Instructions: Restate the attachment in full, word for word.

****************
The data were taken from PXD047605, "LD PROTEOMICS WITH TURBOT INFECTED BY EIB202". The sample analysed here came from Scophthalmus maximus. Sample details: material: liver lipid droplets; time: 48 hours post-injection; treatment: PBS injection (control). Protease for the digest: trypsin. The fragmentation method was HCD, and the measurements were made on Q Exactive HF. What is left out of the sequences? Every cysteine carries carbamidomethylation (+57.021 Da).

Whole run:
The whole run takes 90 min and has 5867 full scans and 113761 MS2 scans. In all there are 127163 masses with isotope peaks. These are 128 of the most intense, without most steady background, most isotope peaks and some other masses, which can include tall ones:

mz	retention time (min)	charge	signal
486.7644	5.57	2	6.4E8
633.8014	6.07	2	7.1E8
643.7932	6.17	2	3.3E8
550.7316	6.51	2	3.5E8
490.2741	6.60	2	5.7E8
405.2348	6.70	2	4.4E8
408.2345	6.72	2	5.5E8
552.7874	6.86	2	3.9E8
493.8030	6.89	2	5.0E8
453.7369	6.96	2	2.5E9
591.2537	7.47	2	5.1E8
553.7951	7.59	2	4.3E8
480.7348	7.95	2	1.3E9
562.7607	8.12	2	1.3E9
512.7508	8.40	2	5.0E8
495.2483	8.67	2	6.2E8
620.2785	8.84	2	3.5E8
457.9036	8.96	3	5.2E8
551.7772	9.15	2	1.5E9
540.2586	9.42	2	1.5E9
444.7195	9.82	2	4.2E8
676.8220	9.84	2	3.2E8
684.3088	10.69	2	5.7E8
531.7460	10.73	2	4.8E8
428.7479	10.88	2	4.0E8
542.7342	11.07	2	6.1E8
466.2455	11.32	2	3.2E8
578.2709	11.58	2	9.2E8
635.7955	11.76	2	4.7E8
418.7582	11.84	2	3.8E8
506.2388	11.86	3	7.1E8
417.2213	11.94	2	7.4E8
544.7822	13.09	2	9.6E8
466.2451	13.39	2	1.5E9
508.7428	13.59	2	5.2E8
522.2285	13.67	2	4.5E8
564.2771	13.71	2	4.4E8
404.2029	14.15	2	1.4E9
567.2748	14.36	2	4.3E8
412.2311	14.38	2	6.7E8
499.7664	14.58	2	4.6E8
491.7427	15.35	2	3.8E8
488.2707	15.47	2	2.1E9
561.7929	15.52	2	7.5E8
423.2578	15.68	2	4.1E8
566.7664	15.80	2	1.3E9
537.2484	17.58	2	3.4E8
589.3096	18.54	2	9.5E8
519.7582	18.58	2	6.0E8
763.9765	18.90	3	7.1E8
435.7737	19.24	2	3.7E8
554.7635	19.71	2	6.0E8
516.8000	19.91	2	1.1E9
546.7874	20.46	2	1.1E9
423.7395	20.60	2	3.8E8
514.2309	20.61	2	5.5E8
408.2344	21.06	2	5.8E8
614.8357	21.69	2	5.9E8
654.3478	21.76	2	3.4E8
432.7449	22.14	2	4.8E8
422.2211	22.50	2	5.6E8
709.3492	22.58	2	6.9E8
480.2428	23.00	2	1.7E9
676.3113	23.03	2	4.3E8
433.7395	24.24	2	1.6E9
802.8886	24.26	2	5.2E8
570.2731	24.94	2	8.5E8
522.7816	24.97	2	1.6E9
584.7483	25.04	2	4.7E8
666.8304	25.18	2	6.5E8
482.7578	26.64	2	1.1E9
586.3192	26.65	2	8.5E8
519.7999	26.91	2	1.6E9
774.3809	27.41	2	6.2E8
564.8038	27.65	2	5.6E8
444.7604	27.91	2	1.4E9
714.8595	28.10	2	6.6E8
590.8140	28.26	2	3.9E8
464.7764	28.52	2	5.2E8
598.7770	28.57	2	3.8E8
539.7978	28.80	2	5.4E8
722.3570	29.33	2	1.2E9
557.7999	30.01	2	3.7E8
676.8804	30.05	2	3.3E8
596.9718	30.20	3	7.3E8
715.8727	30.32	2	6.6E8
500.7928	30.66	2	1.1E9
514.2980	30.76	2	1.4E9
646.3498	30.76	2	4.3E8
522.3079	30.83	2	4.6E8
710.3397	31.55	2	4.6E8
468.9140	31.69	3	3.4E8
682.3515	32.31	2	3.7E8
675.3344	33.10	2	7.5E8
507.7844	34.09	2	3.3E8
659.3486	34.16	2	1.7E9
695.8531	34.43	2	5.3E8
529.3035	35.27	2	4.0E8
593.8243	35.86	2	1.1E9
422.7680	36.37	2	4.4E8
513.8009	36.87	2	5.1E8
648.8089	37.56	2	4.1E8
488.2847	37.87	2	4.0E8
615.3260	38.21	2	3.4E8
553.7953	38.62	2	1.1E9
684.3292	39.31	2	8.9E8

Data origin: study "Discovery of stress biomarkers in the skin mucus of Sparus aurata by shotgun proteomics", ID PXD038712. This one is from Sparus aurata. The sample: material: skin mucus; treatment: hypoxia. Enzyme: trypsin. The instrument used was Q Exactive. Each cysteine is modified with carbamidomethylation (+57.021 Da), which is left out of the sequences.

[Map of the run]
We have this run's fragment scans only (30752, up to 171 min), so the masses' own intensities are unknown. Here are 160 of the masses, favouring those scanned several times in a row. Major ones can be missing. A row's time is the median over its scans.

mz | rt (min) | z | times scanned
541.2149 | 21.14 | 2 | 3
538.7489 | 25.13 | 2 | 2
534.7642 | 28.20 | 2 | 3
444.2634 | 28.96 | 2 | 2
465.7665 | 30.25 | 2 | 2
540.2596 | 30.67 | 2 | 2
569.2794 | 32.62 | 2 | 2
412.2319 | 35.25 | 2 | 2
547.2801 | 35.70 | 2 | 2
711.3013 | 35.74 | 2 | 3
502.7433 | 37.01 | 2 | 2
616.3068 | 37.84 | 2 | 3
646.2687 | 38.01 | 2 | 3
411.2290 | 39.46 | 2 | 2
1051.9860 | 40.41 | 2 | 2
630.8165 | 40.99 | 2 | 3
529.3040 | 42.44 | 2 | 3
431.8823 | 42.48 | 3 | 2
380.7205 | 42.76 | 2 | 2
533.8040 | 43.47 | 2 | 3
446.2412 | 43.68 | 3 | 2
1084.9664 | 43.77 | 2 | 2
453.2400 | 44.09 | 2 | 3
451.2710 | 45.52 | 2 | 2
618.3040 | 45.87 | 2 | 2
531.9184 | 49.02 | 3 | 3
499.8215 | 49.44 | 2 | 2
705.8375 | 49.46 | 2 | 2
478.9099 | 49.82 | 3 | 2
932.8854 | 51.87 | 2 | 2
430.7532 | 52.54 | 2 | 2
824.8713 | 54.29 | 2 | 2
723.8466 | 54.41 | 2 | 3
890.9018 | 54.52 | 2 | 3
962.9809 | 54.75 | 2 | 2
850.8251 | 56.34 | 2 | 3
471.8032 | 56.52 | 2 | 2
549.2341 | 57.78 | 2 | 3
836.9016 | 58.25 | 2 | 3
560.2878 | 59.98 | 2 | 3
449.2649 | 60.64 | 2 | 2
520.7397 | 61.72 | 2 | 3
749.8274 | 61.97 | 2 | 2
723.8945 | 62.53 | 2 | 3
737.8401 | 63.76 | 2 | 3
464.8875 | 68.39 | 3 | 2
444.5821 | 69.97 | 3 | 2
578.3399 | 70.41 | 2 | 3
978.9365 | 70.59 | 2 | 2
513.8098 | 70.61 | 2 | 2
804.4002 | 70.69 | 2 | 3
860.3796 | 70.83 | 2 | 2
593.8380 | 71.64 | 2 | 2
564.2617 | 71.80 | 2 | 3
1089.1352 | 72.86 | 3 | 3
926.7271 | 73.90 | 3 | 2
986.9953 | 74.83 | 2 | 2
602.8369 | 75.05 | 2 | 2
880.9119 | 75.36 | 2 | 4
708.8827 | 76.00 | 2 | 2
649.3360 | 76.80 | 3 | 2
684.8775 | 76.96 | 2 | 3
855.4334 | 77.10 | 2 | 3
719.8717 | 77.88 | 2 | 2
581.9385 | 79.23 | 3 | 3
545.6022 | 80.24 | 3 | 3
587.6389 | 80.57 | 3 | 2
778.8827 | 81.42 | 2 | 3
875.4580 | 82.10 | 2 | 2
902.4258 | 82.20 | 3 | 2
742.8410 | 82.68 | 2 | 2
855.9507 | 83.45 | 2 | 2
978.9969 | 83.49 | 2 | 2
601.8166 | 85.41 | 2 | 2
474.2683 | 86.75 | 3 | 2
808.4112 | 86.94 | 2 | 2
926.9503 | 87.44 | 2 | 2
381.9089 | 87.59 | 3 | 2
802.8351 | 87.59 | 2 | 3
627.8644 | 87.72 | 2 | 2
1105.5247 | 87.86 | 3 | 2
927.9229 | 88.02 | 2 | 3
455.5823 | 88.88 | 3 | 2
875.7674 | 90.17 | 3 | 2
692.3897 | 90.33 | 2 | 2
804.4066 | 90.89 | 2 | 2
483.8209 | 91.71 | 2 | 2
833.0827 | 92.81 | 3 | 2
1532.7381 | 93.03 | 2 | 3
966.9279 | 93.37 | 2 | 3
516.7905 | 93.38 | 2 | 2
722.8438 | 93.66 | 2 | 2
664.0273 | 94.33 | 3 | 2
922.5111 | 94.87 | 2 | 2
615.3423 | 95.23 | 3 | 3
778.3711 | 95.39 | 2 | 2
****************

The data were taken from PXD047605, "LD PROTEOMICS WITH TURBOT INFECTED BY EIB202". The sample analysed here came from Scophthalmus maximus. Sample details: material: liver lipid droplets; time: 48 hours post-injection; treatment: PBS injection (control). Protease for the digest: trypsin. The fragmentation method was HCD, and the measurements were made on Q Exactive HF. What is left out of the sequences? Every cysteine carries carbamidomethylation (+57.021 Da).

Whole run:
The whole run takes 90 min and has 5867 full scans and 113761 MS2 scans. In all there are 127163 masses with isotope peaks. These are 128 of the most intense, without most steady background, most isotope peaks and some other masses, which can include tall ones:

mz	retention time (min)	charge	signal
486.7644	5.57	2	6.4E8
633.8014	6.07	2	7.1E8
643.7932	6.17	2	3.3E8
550.7316	6.51	2	3.5E8
490.2741	6.60	2	5.7E8
405.2348	6.70	2	4.4E8
408.2345	6.72	2	5.5E8
552.7874	6.86	2	3.9E8
493.8030	6.89	2	5.0E8
453.7369	6.96	2	2.5E9
591.2537	7.47	2	5.1E8
553.7951	7.59	2	4.3E8
480.7348	7.95	2	1.3E9
562.7607	8.12	2	1.3E9
512.7508	8.40	2	5.0E8
495.2483	8.67	2	6.2E8
620.2785	8.84	2	3.5E8
457.9036	8.96	3	5.2E8
551.7772	9.15	2	1.5E9
540.2586	9.42	2	1.5E9
444.7195	9.82	2	4.2E8
676.8220	9.84	2	3.2E8
684.3088	10.69	2	5.7E8
531.7460	10.73	2	4.8E8
428.7479	10.88	2	4.0E8
542.7342	11.07	2	6.1E8
466.2455	11.32	2	3.2E8
578.2709	11.58	2	9.2E8
635.7955	11.76	2	4.7E8
418.7582	11.84	2	3.8E8
506.2388	11.86	3	7.1E8
417.2213	11.94	2	7.4E8
544.7822	13.09	2	9.6E8
466.2451	13.39	2	1.5E9
508.7428	13.59	2	5.2E8
522.2285	13.67	2	4.5E8
564.2771	13.71	2	4.4E8
404.2029	14.15	2	1.4E9
567.2748	14.36	2	4.3E8
412.2311	14.38	2	6.7E8
499.7664	14.58	2	4.6E8
491.7427	15.35	2	3.8E8
488.2707	15.47	2	2.1E9
561.7929	15.52	2	7.5E8
423.2578	15.68	2	4.1E8
566.7664	15.80	2	1.3E9
537.2484	17.58	2	3.4E8
589.3096	18.54	2	9.5E8
519.7582	18.58	2	6.0E8
763.9765	18.90	3	7.1E8
435.7737	19.24	2	3.7E8
554.7635	19.71	2	6.0E8
516.8000	19.91	2	1.1E9
546.7874	20.46	2	1.1E9
423.7395	20.60	2	3.8E8
514.2309	20.61	2	5.5E8
408.2344	21.06	2	5.8E8
614.8357	21.69	2	5.9E8
654.3478	21.76	2	3.4E8
432.7449	22.14	2	4.8E8
422.2211	22.50	2	5.6E8
709.3492	22.58	2	6.9E8
480.2428	23.00	2	1.7E9
676.3113	23.03	2	4.3E8
433.7395	24.24	2	1.6E9
802.8886	24.26	2	5.2E8
570.2731	24.94	2	8.5E8
522.7816	24.97	2	1.6E9
584.7483	25.04	2	4.7E8
666.8304	25.18	2	6.5E8
482.7578	26.64	2	1.1E9
586.3192	26.65	2	8.5E8
519.7999	26.91	2	1.6E9
774.3809	27.41	2	6.2E8
564.8038	27.65	2	5.6E8
444.7604	27.91	2	1.4E9
714.8595	28.10	2	6.6E8
590.8140	28.26	2	3.9E8
464.7764	28.52	2	5.2E8
598.7770	28.57	2	3.8E8
539.7978	28.80	2	5.4E8
722.3570	29.33	2	1.2E9
557.7999	30.01	2	3.7E8
676.8804	30.05	2	3.3E8
596.9718	30.20	3	7.3E8
715.8727	30.32	2	6.6E8
500.7928	30.66	2	1.1E9
514.2980	30.76	2	1.4E9
646.3498	30.76	2	4.3E8
522.3079	30.83	2	4.6E8
710.3397	31.55	2	4.6E8
468.9140	31.69	3	3.4E8
682.3515	32.31	2	3.7E8
675.3344	33.10	2	7.5E8
507.7844	34.09	2	3.3E8
659.3486	34.16	2	1.7E9
695.8531	34.43	2	5.3E8
529.3035	35.27	2	4.0E8
593.8243	35.86	2	1.1E9
422.7680	36.37	2	4.4E8
513.8009	36.87	2	5.1E8
648.8089	37.56	2	4.1E8
488.2847	37.87	2	4.0E8
615.3260	38.21	2	3.4E8
553.7953	38.62	2	1.1E9
684.3292	39.31	2	8.9E8

Data origin: study "Discovery of stress biomarkers in the skin mucus of Sparus aurata by shotgun proteomics", ID PXD038712. This one is from Sparus aurata. The sample: material: skin mucus; treatment: hypoxia. Enzyme: trypsin. The instrument used was Q Exactive. Each cysteine is modified with carbamidomethylation (+57.021 Da), which is left out of the sequences.

[Map of the run]
We have this run's fragment scans only (30752, up to 171 min), so the masses' own intensities are unknown. Here are 160 of the masses, favouring those scanned several times in a row. Major ones can be missing. A row's time is the median over its scans.

mz | rt (min) | z | times scanned
541.2149 | 21.14 | 2 | 3
538.7489 | 25.13 | 2 | 2
534.7642 | 28.20 | 2 | 3
444.2634 | 28.96 | 2 | 2
465.7665 | 30.25 | 2 | 2
540.2596 | 30.67 | 2 | 2
569.2794 | 32.62 | 2 | 2
412.2319 | 35.25 | 2 | 2
547.2801 | 35.70 | 2 | 2
711.3013 | 35.74 | 2 | 3
502.7433 | 37.01 | 2 | 2
616.3068 | 37.84 | 2 | 3
646.2687 | 38.01 | 2 | 3
411.2290 | 39.46 | 2 | 2
1051.9860 | 40.41 | 2 | 2
630.8165 | 40.99 | 2 | 3
529.3040 | 42.44 | 2 | 3
431.8823 | 42.48 | 3 | 2
380.7205 | 42.76 | 2 | 2
533.8040 | 43.47 | 2 | 3
446.2412 | 43.68 | 3 | 2
1084.9664 | 43.77 | 2 | 2
453.2400 | 44.09 | 2 | 3
451.2710 | 45.52 | 2 | 2
618.3040 | 45.87 | 2 | 2
531.9184 | 49.02 | 3 | 3
499.8215 | 49.44 | 2 | 2
705.8375 | 49.46 | 2 | 2
478.9099 | 49.82 | 3 | 2
932.8854 | 51.87 | 2 | 2
430.7532 | 52.54 | 2 | 2
824.8713 | 54.29 | 2 | 2
723.8466 | 54.41 | 2 | 3
890.9018 | 54.52 | 2 | 3
962.9809 | 54.75 | 2 | 2
850.8251 | 56.34 | 2 | 3
471.8032 | 56.52 | 2 | 2
549.2341 | 57.78 | 2 | 3
836.9016 | 58.25 | 2 | 3
560.2878 | 59.98 | 2 | 3
449.2649 | 60.64 | 2 | 2
520.7397 | 61.72 | 2 | 3
749.8274 | 61.97 | 2 | 2
723.8945 | 62.53 | 2 | 3
737.8401 | 63.76 | 2 | 3
464.8875 | 68.39 | 3 | 2
444.5821 | 69.97 | 3 | 2
578.3399 | 70.41 | 2 | 3
978.9365 | 70.59 | 2 | 2
513.8098 | 70.61 | 2 | 2
804.4002 | 70.69 | 2 | 3
860.3796 | 70.83 | 2 | 2
593.8380 | 71.64 | 2 | 2
564.2617 | 71.80 | 2 | 3
1089.1352 | 72.86 | 3 | 3
926.7271 | 73.90 | 3 | 2
986.9953 | 74.83 | 2 | 2
602.8369 | 75.05 | 2 | 2
880.9119 | 75.36 | 2 | 4
708.8827 | 76.00 | 2 | 2
649.3360 | 76.80 | 3 | 2
684.8775 | 76.96 | 2 | 3
855.4334 | 77.10 | 2 | 3
719.8717 | 77.88 | 2 | 2
581.9385 | 79.23 | 3 | 3
545.6022 | 80.24 | 3 | 3
587.6389 | 80.57 | 3 | 2
778.8827 | 81.42 | 2 | 3
875.4580 | 82.10 | 2 | 2
902.4258 | 82.20 | 3 | 2
742.8410 | 82.68 | 2 | 2
855.9507 | 83.45 | 2 | 2
978.9969 | 83.49 | 2 | 2
601.8166 | 85.41 | 2 | 2
474.2683 | 86.75 | 3 | 2
808.4112 | 86.94 | 2 | 2
926.9503 | 87.44 | 2 | 2
381.9089 | 87.59 | 3 | 2
802.8351 | 87.59 | 2 | 3
627.8644 | 87.72 | 2 | 2
1105.5247 | 87.86 | 3 | 2
927.9229 | 88.02 | 2 | 3
455.5823 | 88.88 | 3 | 2
875.7674 | 90.17 | 3 | 2
692.3897 | 90.33 | 2 | 2
804.4066 | 90.89 | 2 | 2
483.8209 | 91.71 | 2 | 2
833.0827 | 92.81 | 3 | 2
1532.7381 | 93.03 | 2 | 3
966.9279 | 93.37 | 2 | 3
516.7905 | 93.38 | 2 | 2
722.8438 | 93.66 | 2 | 2
664.0273 | 94.33 | 3 | 2
922.5111 | 94.87 | 2 | 2
615.3423 | 95.23 | 3 | 3
778.3711 | 95.39 | 2 | 2